Twitter Plot Summary: Paul Kersey’s daughter is killed by thugs and he sets off on a quest for revenge. Just like the first Death Wish.
Paul Kersey must be the unluckiest man in the world. After the events of the first Death Wish, in which his wife was murdered and his daughter horribly raped by a gang of hoodlums, almost the same thing happens again a few years later. His daughter, traumatised from her past terrors, doesn’t speak. Kersey meanwhile has managed to move on and is engaged in a relationship with his daughter’s psychologist, played by Charles Bronson’s real life wife Jill Ireland. After a brief encounter with a street gang his daughter is kidnapped and dies in a somewhat ludicrous fashion, and his housekeeper raped and left for dead. On recovering from the assault against him he then sets out on a quest for revenge against those who are responsible.
And so events play out much as they did in the original film, except this time the vigilante Kersey targets those specifically responsible for the death of his daughter and housekeeper rather than any criminal he happens to meet. There’s no young Jeff Goldblum this time, but instead we have a young Laurence Fishburne to keep us entertained. There’s also the little matter of the police unofficially endorsing his efforts to clean up the streets rather than making every effort to track him down. A different narrative path to travel down and something new and a little different to keep things interesting and more than a rehash of the first film.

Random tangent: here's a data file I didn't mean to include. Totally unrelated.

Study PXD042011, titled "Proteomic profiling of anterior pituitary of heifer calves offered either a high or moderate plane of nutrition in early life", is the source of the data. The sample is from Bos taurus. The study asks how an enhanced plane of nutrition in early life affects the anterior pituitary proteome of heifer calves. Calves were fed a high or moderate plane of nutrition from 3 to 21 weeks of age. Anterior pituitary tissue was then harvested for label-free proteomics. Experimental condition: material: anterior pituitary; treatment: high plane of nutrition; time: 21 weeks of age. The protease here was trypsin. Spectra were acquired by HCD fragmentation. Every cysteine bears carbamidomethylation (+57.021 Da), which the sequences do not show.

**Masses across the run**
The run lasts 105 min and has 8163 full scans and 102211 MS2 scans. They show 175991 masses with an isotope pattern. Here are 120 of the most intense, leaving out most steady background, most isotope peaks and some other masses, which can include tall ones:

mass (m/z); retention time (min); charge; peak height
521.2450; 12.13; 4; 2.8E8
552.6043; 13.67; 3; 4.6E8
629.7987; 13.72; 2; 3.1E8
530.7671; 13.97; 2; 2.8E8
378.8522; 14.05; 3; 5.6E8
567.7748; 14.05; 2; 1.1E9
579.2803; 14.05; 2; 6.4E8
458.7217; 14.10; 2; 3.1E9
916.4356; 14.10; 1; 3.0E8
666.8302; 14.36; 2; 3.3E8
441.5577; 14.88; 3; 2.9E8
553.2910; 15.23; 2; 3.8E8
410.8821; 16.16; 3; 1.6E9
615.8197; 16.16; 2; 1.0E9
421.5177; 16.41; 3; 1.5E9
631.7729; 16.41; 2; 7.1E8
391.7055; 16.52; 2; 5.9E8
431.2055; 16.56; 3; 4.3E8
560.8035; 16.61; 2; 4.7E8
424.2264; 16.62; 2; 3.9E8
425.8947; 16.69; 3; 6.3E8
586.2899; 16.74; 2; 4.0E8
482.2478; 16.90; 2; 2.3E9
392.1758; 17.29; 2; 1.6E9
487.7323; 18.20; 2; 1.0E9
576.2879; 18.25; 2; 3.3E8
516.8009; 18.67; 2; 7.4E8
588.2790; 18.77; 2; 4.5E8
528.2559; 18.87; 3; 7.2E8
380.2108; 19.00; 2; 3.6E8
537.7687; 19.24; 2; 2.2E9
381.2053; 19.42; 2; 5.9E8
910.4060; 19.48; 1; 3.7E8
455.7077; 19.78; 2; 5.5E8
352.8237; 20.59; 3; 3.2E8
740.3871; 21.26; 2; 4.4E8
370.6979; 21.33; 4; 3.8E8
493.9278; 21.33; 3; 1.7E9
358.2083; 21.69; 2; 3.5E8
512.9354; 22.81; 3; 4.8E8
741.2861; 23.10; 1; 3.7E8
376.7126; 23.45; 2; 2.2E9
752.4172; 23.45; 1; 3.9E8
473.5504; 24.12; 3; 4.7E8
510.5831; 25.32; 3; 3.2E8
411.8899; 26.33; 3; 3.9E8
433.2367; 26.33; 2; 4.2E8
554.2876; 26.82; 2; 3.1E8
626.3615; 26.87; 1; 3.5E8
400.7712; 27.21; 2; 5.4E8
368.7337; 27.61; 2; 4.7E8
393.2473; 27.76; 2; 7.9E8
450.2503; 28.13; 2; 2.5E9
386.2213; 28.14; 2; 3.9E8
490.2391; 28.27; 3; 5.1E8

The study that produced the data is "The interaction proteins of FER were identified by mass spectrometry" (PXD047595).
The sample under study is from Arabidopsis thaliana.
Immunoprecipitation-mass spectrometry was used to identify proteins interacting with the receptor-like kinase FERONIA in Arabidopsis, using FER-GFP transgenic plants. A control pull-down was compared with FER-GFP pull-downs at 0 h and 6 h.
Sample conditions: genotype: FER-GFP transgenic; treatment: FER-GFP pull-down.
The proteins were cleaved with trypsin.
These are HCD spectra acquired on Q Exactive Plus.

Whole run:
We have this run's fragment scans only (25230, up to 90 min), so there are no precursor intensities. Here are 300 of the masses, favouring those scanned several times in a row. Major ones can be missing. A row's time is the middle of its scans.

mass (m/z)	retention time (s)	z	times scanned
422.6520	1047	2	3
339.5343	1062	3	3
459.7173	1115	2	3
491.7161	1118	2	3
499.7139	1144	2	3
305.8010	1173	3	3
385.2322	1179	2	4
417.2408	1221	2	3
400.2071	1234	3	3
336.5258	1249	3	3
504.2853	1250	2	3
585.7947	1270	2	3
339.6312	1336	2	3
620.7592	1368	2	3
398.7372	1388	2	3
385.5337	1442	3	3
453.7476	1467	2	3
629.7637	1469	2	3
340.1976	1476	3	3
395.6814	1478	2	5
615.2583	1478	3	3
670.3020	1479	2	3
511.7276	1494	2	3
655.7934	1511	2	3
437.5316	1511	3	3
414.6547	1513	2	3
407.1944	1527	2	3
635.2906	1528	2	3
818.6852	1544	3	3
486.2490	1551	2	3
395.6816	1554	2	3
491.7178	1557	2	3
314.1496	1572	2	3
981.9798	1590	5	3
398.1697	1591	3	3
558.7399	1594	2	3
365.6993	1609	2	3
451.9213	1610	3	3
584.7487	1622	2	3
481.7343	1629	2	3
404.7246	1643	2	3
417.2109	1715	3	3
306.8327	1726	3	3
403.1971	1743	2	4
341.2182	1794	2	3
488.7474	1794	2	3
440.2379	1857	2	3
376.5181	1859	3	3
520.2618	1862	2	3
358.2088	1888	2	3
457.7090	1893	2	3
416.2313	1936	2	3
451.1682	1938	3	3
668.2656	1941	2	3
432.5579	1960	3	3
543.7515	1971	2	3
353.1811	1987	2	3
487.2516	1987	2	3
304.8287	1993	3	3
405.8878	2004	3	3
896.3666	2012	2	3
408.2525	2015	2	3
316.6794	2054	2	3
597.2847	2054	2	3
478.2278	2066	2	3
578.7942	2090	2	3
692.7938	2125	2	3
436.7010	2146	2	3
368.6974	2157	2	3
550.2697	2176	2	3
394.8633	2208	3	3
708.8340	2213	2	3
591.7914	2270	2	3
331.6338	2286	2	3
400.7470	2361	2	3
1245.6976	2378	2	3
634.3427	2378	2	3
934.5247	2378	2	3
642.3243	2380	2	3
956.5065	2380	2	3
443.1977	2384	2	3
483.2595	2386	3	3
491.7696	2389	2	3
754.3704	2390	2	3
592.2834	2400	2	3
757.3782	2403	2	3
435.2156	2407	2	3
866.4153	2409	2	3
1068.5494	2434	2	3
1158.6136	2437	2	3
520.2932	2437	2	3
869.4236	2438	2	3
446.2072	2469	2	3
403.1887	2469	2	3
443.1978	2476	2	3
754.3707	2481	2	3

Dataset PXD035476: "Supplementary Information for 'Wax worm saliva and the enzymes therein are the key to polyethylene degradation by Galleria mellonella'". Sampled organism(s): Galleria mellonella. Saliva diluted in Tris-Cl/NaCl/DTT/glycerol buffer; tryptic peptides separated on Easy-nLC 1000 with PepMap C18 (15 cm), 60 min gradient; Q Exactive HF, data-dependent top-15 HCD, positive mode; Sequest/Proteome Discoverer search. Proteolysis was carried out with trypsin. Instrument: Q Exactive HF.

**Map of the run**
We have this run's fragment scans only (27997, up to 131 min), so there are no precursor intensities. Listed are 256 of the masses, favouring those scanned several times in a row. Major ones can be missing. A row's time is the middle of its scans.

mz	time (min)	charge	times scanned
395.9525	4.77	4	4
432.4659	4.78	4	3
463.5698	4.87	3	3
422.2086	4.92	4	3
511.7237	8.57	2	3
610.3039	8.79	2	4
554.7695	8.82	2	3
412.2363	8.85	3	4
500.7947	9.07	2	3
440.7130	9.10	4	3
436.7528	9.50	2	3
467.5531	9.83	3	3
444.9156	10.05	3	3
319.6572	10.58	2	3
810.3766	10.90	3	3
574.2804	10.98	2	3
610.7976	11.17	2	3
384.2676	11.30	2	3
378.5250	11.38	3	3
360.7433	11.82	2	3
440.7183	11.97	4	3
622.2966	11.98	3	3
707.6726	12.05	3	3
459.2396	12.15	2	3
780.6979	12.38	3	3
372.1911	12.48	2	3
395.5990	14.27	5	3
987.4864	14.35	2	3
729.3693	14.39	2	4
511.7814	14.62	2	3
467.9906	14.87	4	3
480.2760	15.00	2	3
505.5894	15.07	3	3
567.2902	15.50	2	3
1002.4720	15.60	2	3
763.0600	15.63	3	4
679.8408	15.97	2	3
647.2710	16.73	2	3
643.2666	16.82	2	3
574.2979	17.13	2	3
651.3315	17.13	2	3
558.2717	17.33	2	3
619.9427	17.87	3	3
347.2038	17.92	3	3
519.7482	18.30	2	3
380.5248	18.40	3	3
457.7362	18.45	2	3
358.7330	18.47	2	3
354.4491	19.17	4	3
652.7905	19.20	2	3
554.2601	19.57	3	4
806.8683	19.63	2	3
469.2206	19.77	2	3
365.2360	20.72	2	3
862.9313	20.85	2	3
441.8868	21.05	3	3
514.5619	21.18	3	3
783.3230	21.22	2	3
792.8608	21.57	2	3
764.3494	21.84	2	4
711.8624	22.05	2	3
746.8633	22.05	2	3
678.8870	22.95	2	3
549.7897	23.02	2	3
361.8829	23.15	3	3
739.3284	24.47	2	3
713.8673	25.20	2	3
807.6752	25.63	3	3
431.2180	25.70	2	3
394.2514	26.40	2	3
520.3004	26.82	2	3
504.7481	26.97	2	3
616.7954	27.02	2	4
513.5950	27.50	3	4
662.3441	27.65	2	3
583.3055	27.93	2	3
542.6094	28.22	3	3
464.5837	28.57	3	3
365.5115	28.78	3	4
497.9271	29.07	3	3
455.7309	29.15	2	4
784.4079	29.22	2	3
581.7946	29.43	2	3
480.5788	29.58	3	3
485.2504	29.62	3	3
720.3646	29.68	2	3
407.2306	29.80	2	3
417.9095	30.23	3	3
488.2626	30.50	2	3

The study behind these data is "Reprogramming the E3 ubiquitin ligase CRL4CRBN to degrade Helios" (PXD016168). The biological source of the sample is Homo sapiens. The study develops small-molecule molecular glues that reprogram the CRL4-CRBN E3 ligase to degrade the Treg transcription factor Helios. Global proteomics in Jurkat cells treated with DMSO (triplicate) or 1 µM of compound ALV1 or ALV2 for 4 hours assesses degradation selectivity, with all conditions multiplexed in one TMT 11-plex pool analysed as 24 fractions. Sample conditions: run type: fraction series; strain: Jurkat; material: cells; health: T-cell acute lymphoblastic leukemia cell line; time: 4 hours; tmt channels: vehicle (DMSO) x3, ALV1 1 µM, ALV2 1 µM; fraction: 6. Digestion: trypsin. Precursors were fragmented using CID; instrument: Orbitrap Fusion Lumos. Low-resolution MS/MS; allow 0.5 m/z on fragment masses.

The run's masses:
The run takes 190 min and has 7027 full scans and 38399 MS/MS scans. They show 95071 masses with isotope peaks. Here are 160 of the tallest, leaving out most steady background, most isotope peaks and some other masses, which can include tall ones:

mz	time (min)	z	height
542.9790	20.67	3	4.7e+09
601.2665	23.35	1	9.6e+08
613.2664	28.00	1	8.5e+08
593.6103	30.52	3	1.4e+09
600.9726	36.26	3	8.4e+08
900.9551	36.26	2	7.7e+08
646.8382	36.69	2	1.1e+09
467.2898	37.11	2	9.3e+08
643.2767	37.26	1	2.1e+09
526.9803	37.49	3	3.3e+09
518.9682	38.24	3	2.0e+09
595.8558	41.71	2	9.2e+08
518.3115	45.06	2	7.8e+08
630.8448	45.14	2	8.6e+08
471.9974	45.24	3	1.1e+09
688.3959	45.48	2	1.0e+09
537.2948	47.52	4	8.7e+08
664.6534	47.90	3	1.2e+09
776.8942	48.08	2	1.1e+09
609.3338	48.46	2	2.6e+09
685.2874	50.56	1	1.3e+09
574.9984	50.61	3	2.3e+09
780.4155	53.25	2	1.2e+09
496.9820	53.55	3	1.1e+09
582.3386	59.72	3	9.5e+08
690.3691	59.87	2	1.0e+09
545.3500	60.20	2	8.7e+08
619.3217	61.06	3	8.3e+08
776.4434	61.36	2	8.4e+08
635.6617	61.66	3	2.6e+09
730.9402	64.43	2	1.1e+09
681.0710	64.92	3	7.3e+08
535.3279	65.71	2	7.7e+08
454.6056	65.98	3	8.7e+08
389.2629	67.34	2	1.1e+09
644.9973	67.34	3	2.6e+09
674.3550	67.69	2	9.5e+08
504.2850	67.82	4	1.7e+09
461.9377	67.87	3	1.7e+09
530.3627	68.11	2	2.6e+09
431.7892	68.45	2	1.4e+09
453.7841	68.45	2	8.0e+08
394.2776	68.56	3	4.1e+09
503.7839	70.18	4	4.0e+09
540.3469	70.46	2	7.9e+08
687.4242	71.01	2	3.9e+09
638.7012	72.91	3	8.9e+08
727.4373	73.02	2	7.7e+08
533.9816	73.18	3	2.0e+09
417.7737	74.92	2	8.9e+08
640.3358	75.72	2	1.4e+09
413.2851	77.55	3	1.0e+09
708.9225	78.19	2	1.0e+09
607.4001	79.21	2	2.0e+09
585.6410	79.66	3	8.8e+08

The revenge template is a well worn one, but thankfully in this instance there is sufficient variation on the theme to keep the plot moving along. Kersey targets the hoodlums one by one in a variety of situations, no longer the inexperienced and generally inefficient vigilante of old. Now he knows precisely what he’s doing and how he’s going to do it.
You shouldn’t take too much from the fact this was produced by the infamous Cannon Films, the notorious film production company that gave us mostly terrible direct to video nonsense, like Cyborg. In its own way Death Wish II is of a similar ilk, but is surprisingly entertaining despite the fact you have an increasingly elderly Charles Bronson beating up a group of men that are a lot younger than him. How does he manage it? Vitamin supplements, no doubt.
Michael Winner’s direction isn’t the best it’s ever been, but it’s competent enough in the circumstances. Perhaps more could have been done to make the action more dramatic, however he seems more at home in directing the more emotional sequences around Kersey and his relationships with his daughter, initially, and throughout with Ireland’s Geri Nichols. Her involvement gives Kersey something to bounce off, an indication of what he stands to lose if he continues down the vigilante path he has chosen.
That proves to be the heart of this story, although it also offers catharsis as Kersey manages to track down the perps one by one and dispenses justice in a number of inventive ways. If you needed proof, Death Wish II shows that age shouldn’t be a barrier to anything, whether it’s vigilante justice or something more mundane like getting out of the house and having a walk around the park now and again.